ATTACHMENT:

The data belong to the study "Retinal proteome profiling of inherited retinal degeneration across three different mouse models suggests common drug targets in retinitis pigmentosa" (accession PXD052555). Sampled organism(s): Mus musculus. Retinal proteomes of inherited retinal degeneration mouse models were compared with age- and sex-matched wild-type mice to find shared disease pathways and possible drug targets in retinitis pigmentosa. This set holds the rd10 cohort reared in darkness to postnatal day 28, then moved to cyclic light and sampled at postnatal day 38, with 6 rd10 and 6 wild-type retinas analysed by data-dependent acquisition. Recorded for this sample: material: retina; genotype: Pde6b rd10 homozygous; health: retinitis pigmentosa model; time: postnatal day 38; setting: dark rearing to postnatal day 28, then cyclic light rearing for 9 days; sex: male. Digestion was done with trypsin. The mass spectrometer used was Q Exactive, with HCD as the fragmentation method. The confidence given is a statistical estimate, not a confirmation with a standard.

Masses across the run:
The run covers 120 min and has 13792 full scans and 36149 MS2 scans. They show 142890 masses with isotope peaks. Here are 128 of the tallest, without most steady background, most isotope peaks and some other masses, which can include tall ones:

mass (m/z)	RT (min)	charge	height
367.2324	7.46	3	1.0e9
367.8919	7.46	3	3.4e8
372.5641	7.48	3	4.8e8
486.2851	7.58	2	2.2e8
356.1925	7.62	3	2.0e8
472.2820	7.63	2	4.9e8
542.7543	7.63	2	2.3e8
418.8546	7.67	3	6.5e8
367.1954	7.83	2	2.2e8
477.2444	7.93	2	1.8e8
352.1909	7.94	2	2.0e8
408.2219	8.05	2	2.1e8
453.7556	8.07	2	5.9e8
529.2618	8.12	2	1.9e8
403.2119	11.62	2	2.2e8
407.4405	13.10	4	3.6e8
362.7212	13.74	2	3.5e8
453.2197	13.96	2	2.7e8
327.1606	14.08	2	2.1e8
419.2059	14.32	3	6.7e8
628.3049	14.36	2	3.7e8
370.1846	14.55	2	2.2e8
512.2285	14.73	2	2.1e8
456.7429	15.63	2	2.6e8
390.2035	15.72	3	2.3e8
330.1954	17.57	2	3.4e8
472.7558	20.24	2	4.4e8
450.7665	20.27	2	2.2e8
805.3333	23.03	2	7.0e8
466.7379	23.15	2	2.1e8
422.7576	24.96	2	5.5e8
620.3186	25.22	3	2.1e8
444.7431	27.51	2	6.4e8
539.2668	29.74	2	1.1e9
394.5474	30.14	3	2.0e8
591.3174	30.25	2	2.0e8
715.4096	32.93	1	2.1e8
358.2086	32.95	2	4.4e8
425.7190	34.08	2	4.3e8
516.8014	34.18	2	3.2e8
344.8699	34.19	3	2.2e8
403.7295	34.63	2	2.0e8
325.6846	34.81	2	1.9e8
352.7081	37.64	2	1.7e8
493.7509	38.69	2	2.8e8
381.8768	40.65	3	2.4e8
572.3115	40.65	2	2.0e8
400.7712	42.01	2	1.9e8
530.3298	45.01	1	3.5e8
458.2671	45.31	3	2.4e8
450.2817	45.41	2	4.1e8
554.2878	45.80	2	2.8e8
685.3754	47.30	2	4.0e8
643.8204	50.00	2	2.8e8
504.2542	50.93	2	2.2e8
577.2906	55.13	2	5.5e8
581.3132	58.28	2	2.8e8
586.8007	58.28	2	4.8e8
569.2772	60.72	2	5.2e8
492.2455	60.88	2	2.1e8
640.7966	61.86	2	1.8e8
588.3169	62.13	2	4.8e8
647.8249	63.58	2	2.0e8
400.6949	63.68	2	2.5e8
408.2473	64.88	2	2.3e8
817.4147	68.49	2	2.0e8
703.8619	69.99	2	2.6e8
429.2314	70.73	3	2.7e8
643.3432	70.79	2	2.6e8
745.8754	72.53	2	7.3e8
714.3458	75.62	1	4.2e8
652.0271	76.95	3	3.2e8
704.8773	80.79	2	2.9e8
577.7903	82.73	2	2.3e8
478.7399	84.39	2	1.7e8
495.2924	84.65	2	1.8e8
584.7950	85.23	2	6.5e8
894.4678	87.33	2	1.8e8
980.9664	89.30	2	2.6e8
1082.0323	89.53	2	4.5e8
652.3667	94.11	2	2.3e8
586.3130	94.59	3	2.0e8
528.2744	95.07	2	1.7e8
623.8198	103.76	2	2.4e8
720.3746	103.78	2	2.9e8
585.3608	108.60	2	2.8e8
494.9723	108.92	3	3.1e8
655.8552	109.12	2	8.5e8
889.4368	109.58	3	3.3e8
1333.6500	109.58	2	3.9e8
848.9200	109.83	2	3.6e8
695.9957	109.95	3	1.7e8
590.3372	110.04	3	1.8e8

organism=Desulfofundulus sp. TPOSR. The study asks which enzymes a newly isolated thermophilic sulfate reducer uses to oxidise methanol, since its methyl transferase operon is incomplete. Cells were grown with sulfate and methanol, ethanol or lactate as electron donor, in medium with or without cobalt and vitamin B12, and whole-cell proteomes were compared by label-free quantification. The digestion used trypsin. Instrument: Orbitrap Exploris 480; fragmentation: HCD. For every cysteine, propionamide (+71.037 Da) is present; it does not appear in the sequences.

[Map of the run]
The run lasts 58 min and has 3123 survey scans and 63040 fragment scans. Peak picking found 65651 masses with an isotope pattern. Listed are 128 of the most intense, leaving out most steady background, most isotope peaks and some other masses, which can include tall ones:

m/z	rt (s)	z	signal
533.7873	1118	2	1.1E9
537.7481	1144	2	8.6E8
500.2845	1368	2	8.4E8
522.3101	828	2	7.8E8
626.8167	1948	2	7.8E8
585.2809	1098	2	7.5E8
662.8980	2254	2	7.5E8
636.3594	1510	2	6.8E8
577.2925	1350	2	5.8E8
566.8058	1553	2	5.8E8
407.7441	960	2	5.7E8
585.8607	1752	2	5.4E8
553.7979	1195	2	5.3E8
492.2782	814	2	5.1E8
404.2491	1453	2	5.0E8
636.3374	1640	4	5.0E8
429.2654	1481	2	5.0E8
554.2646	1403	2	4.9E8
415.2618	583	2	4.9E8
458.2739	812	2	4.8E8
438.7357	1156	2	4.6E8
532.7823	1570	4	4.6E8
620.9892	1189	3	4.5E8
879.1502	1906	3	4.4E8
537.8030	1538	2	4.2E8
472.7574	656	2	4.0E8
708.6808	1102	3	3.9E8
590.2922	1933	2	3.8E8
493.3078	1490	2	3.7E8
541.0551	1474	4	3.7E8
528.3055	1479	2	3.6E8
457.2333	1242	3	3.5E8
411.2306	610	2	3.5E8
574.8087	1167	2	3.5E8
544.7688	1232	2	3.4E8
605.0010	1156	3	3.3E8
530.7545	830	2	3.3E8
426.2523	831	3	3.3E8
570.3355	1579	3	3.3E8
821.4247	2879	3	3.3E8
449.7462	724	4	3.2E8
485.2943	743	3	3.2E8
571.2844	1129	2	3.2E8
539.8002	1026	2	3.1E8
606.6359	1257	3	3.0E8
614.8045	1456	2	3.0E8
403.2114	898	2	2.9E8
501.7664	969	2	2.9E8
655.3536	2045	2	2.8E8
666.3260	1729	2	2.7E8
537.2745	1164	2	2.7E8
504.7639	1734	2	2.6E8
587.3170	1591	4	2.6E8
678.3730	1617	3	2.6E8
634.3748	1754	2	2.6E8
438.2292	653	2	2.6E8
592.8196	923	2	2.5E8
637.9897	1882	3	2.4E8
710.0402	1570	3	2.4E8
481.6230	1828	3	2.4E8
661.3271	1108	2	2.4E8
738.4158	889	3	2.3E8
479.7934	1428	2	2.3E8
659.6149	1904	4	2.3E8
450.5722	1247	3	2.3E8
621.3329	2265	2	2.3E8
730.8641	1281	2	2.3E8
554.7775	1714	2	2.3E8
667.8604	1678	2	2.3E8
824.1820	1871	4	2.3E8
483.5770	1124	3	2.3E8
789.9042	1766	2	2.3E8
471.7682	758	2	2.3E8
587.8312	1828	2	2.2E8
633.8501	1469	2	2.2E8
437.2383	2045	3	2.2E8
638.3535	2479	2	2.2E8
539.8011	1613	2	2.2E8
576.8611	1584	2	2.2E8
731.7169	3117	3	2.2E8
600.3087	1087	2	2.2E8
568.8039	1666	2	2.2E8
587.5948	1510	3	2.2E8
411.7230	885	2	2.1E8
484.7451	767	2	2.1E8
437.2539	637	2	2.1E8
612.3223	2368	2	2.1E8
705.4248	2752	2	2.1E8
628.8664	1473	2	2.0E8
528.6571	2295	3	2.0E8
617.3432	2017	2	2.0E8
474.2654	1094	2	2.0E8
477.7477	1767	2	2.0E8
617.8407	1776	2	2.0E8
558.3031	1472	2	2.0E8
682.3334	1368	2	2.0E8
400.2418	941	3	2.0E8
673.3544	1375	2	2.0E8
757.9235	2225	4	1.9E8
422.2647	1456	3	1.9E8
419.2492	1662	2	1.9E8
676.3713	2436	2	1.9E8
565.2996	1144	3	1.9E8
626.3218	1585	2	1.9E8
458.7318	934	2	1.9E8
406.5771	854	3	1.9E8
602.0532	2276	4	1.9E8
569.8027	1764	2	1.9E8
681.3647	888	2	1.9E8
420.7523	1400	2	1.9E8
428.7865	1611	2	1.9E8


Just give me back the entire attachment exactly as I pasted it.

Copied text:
The data belong to the study "Retinal proteome profiling of inherited retinal degeneration across three different mouse models suggests common drug targets in retinitis pigmentosa" (accession PXD052555). Sampled organism(s): Mus musculus. Retinal proteomes of inherited retinal degeneration mouse models were compared with age- and sex-matched wild-type mice to find shared disease pathways and possible drug targets in retinitis pigmentosa. This set holds the rd10 cohort reared in darkness to postnatal day 28, then moved to cyclic light and sampled at postnatal day 38, with 6 rd10 and 6 wild-type retinas analysed by data-dependent acquisition. Recorded for this sample: material: retina; genotype: Pde6b rd10 homozygous; health: retinitis pigmentosa model; time: postnatal day 38; setting: dark rearing to postnatal day 28, then cyclic light rearing for 9 days; sex: male. Digestion was done with trypsin. The mass spectrometer used was Q Exactive, with HCD as the fragmentation method. The confidence given is a statistical estimate, not a confirmation with a standard.

Masses across the run:
The run covers 120 min and has 13792 full scans and 36149 MS2 scans. They show 142890 masses with isotope peaks. Here are 128 of the tallest, without most steady background, most isotope peaks and some other masses, which can include tall ones:

mass (m/z)	RT (min)	charge	height
367.2324	7.46	3	1.0e9
367.8919	7.46	3	3.4e8
372.5641	7.48	3	4.8e8
486.2851	7.58	2	2.2e8
356.1925	7.62	3	2.0e8
472.2820	7.63	2	4.9e8
542.7543	7.63	2	2.3e8
418.8546	7.67	3	6.5e8
367.1954	7.83	2	2.2e8
477.2444	7.93	2	1.8e8
352.1909	7.94	2	2.0e8
408.2219	8.05	2	2.1e8
453.7556	8.07	2	5.9e8
529.2618	8.12	2	1.9e8
403.2119	11.62	2	2.2e8
407.4405	13.10	4	3.6e8
362.7212	13.74	2	3.5e8
453.2197	13.96	2	2.7e8
327.1606	14.08	2	2.1e8
419.2059	14.32	3	6.7e8
628.3049	14.36	2	3.7e8
370.1846	14.55	2	2.2e8
512.2285	14.73	2	2.1e8
456.7429	15.63	2	2.6e8
390.2035	15.72	3	2.3e8
330.1954	17.57	2	3.4e8
472.7558	20.24	2	4.4e8
450.7665	20.27	2	2.2e8
805.3333	23.03	2	7.0e8
466.7379	23.15	2	2.1e8
422.7576	24.96	2	5.5e8
620.3186	25.22	3	2.1e8
444.7431	27.51	2	6.4e8
539.2668	29.74	2	1.1e9
394.5474	30.14	3	2.0e8
591.3174	30.25	2	2.0e8
715.4096	32.93	1	2.1e8
358.2086	32.95	2	4.4e8
425.7190	34.08	2	4.3e8
516.8014	34.18	2	3.2e8
344.8699	34.19	3	2.2e8
403.7295	34.63	2	2.0e8
325.6846	34.81	2	1.9e8
352.7081	37.64	2	1.7e8
493.7509	38.69	2	2.8e8
381.8768	40.65	3	2.4e8
572.3115	40.65	2	2.0e8
400.7712	42.01	2	1.9e8
530.3298	45.01	1	3.5e8
458.2671	45.31	3	2.4e8
450.2817	45.41	2	4.1e8
554.2878	45.80	2	2.8e8
685.3754	47.30	2	4.0e8
643.8204	50.00	2	2.8e8
504.2542	50.93	2	2.2e8
577.2906	55.13	2	5.5e8
581.3132	58.28	2	2.8e8
586.8007	58.28	2	4.8e8
569.2772	60.72	2	5.2e8
492.2455	60.88	2	2.1e8
640.7966	61.86	2	1.8e8
588.3169	62.13	2	4.8e8
647.8249	63.58	2	2.0e8
400.6949	63.68	2	2.5e8
408.2473	64.88	2	2.3e8
817.4147	68.49	2	2.0e8
703.8619	69.99	2	2.6e8
429.2314	70.73	3	2.7e8
643.3432	70.79	2	2.6e8
745.8754	72.53	2	7.3e8
714.3458	75.62	1	4.2e8
652.0271	76.95	3	3.2e8
704.8773	80.79	2	2.9e8
577.7903	82.73	2	2.3e8
478.7399	84.39	2	1.7e8
495.2924	84.65	2	1.8e8
584.7950	85.23	2	6.5e8
894.4678	87.33	2	1.8e8
980.9664	89.30	2	2.6e8
1082.0323	89.53	2	4.5e8
652.3667	94.11	2	2.3e8
586.3130	94.59	3	2.0e8
528.2744	95.07	2	1.7e8
623.8198	103.76	2	2.4e8
720.3746	103.78	2	2.9e8
585.3608	108.60	2	2.8e8
494.9723	108.92	3	3.1e8
655.8552	109.12	2	8.5e8
889.4368	109.58	3	3.3e8
1333.6500	109.58	2	3.9e8
848.9200	109.83	2	3.6e8
695.9957	109.95	3	1.7e8
590.3372	110.04	3	1.8e8

organism=Desulfofundulus sp. TPOSR. The study asks which enzymes a newly isolated thermophilic sulfate reducer uses to oxidise methanol, since its methyl transferase operon is incomplete. Cells were grown with sulfate and methanol, ethanol or lactate as electron donor, in medium with or without cobalt and vitamin B12, and whole-cell proteomes were compared by label-free quantification. The digestion used trypsin. Instrument: Orbitrap Exploris 480; fragmentation: HCD. For every cysteine, propionamide (+71.037 Da) is present; it does not appear in the sequences.

[Map of the run]
The run lasts 58 min and has 3123 survey scans and 63040 fragment scans. Peak picking found 65651 masses with an isotope pattern. Listed are 128 of the most intense, leaving out most steady background, most isotope peaks and some other masses, which can include tall ones:

m/z	rt (s)	z	signal
533.7873	1118	2	1.1E9
537.7481	1144	2	8.6E8
500.2845	1368	2	8.4E8
522.3101	828	2	7.8E8
626.8167	1948	2	7.8E8
585.2809	1098	2	7.5E8
662.8980	2254	2	7.5E8
636.3594	1510	2	6.8E8
577.2925	1350	2	5.8E8
566.8058	1553	2	5.8E8
407.7441	960	2	5.7E8
585.8607	1752	2	5.4E8
553.7979	1195	2	5.3E8
492.2782	814	2	5.1E8
404.2491	1453	2	5.0E8
636.3374	1640	4	5.0E8
429.2654	1481	2	5.0E8
554.2646	1403	2	4.9E8
415.2618	583	2	4.9E8
458.2739	812	2	4.8E8
438.7357	1156	2	4.6E8
532.7823	1570	4	4.6E8
620.9892	1189	3	4.5E8
879.1502	1906	3	4.4E8
537.8030	1538	2	4.2E8
472.7574	656	2	4.0E8
708.6808	1102	3	3.9E8
590.2922	1933	2	3.8E8
493.3078	1490	2	3.7E8
541.0551	1474	4	3.7E8
528.3055	1479	2	3.6E8
457.2333	1242	3	3.5E8
411.2306	610	2	3.5E8
574.8087	1167	2	3.5E8
544.7688	1232	2	3.4E8
605.0010	1156	3	3.3E8
530.7545	830	2	3.3E8
426.2523	831	3	3.3E8
570.3355	1579	3	3.3E8
821.4247	2879	3	3.3E8
449.7462	724	4	3.2E8
485.2943	743	3	3.2E8
571.2844	1129	2	3.2E8
539.8002	1026	2	3.1E8
606.6359	1257	3	3.0E8
614.8045	1456	2	3.0E8
403.2114	898	2	2.9E8
501.7664	969	2	2.9E8
655.3536	2045	2	2.8E8
666.3260	1729	2	2.7E8
537.2745	1164	2	2.7E8
504.7639	1734	2	2.6E8
587.3170	1591	4	2.6E8
678.3730	1617	3	2.6E8
634.3748	1754	2	2.6E8
438.2292	653	2	2.6E8
592.8196	923	2	2.5E8
637.9897	1882	3	2.4E8
710.0402	1570	3	2.4E8
481.6230	1828	3	2.4E8
661.3271	1108	2	2.4E8
738.4158	889	3	2.3E8
479.7934	1428	2	2.3E8
659.6149	1904	4	2.3E8
450.5722	1247	3	2.3E8
621.3329	2265	2	2.3E8
730.8641	1281	2	2.3E8
554.7775	1714	2	2.3E8
667.8604	1678	2	2.3E8
824.1820	1871	4	2.3E8
483.5770	1124	3	2.3E8
789.9042	1766	2	2.3E8
471.7682	758	2	2.3E8
587.8312	1828	2	2.2E8
633.8501	1469	2	2.2E8
437.2383	2045	3	2.2E8
638.3535	2479	2	2.2E8
539.8011	1613	2	2.2E8
576.8611	1584	2	2.2E8
731.7169	3117	3	2.2E8
600.3087	1087	2	2.2E8
568.8039	1666	2	2.2E8
587.5948	1510	3	2.2E8
411.7230	885	2	2.1E8
484.7451	767	2	2.1E8
437.2539	637	2	2.1E8
612.3223	2368	2	2.1E8
705.4248	2752	2	2.1E8
628.8664	1473	2	2.0E8
528.6571	2295	3	2.0E8
617.3432	2017	2	2.0E8
474.2654	1094	2	2.0E8
477.7477	1767	2	2.0E8
617.8407	1776	2	2.0E8
558.3031	1472	2	2.0E8
682.3334	1368	2	2.0E8
400.2418	941	3	2.0E8
673.3544	1375	2	2.0E8
757.9235	2225	4	1.9E8
422.2647	1456	3	1.9E8
419.2492	1662	2	1.9E8
676.3713	2436	2	1.9E8
565.2996	1144	3	1.9E8
626.3218	1585	2	1.9E8
458.7318	934	2	1.9E8
406.5771	854	3	1.9E8
602.0532	2276	4	1.9E8
569.8027	1764	2	1.9E8
681.3647	888	2	1.9E8
420.7523	1400	2	1.9E8
428.7865	1611	2	1.9E8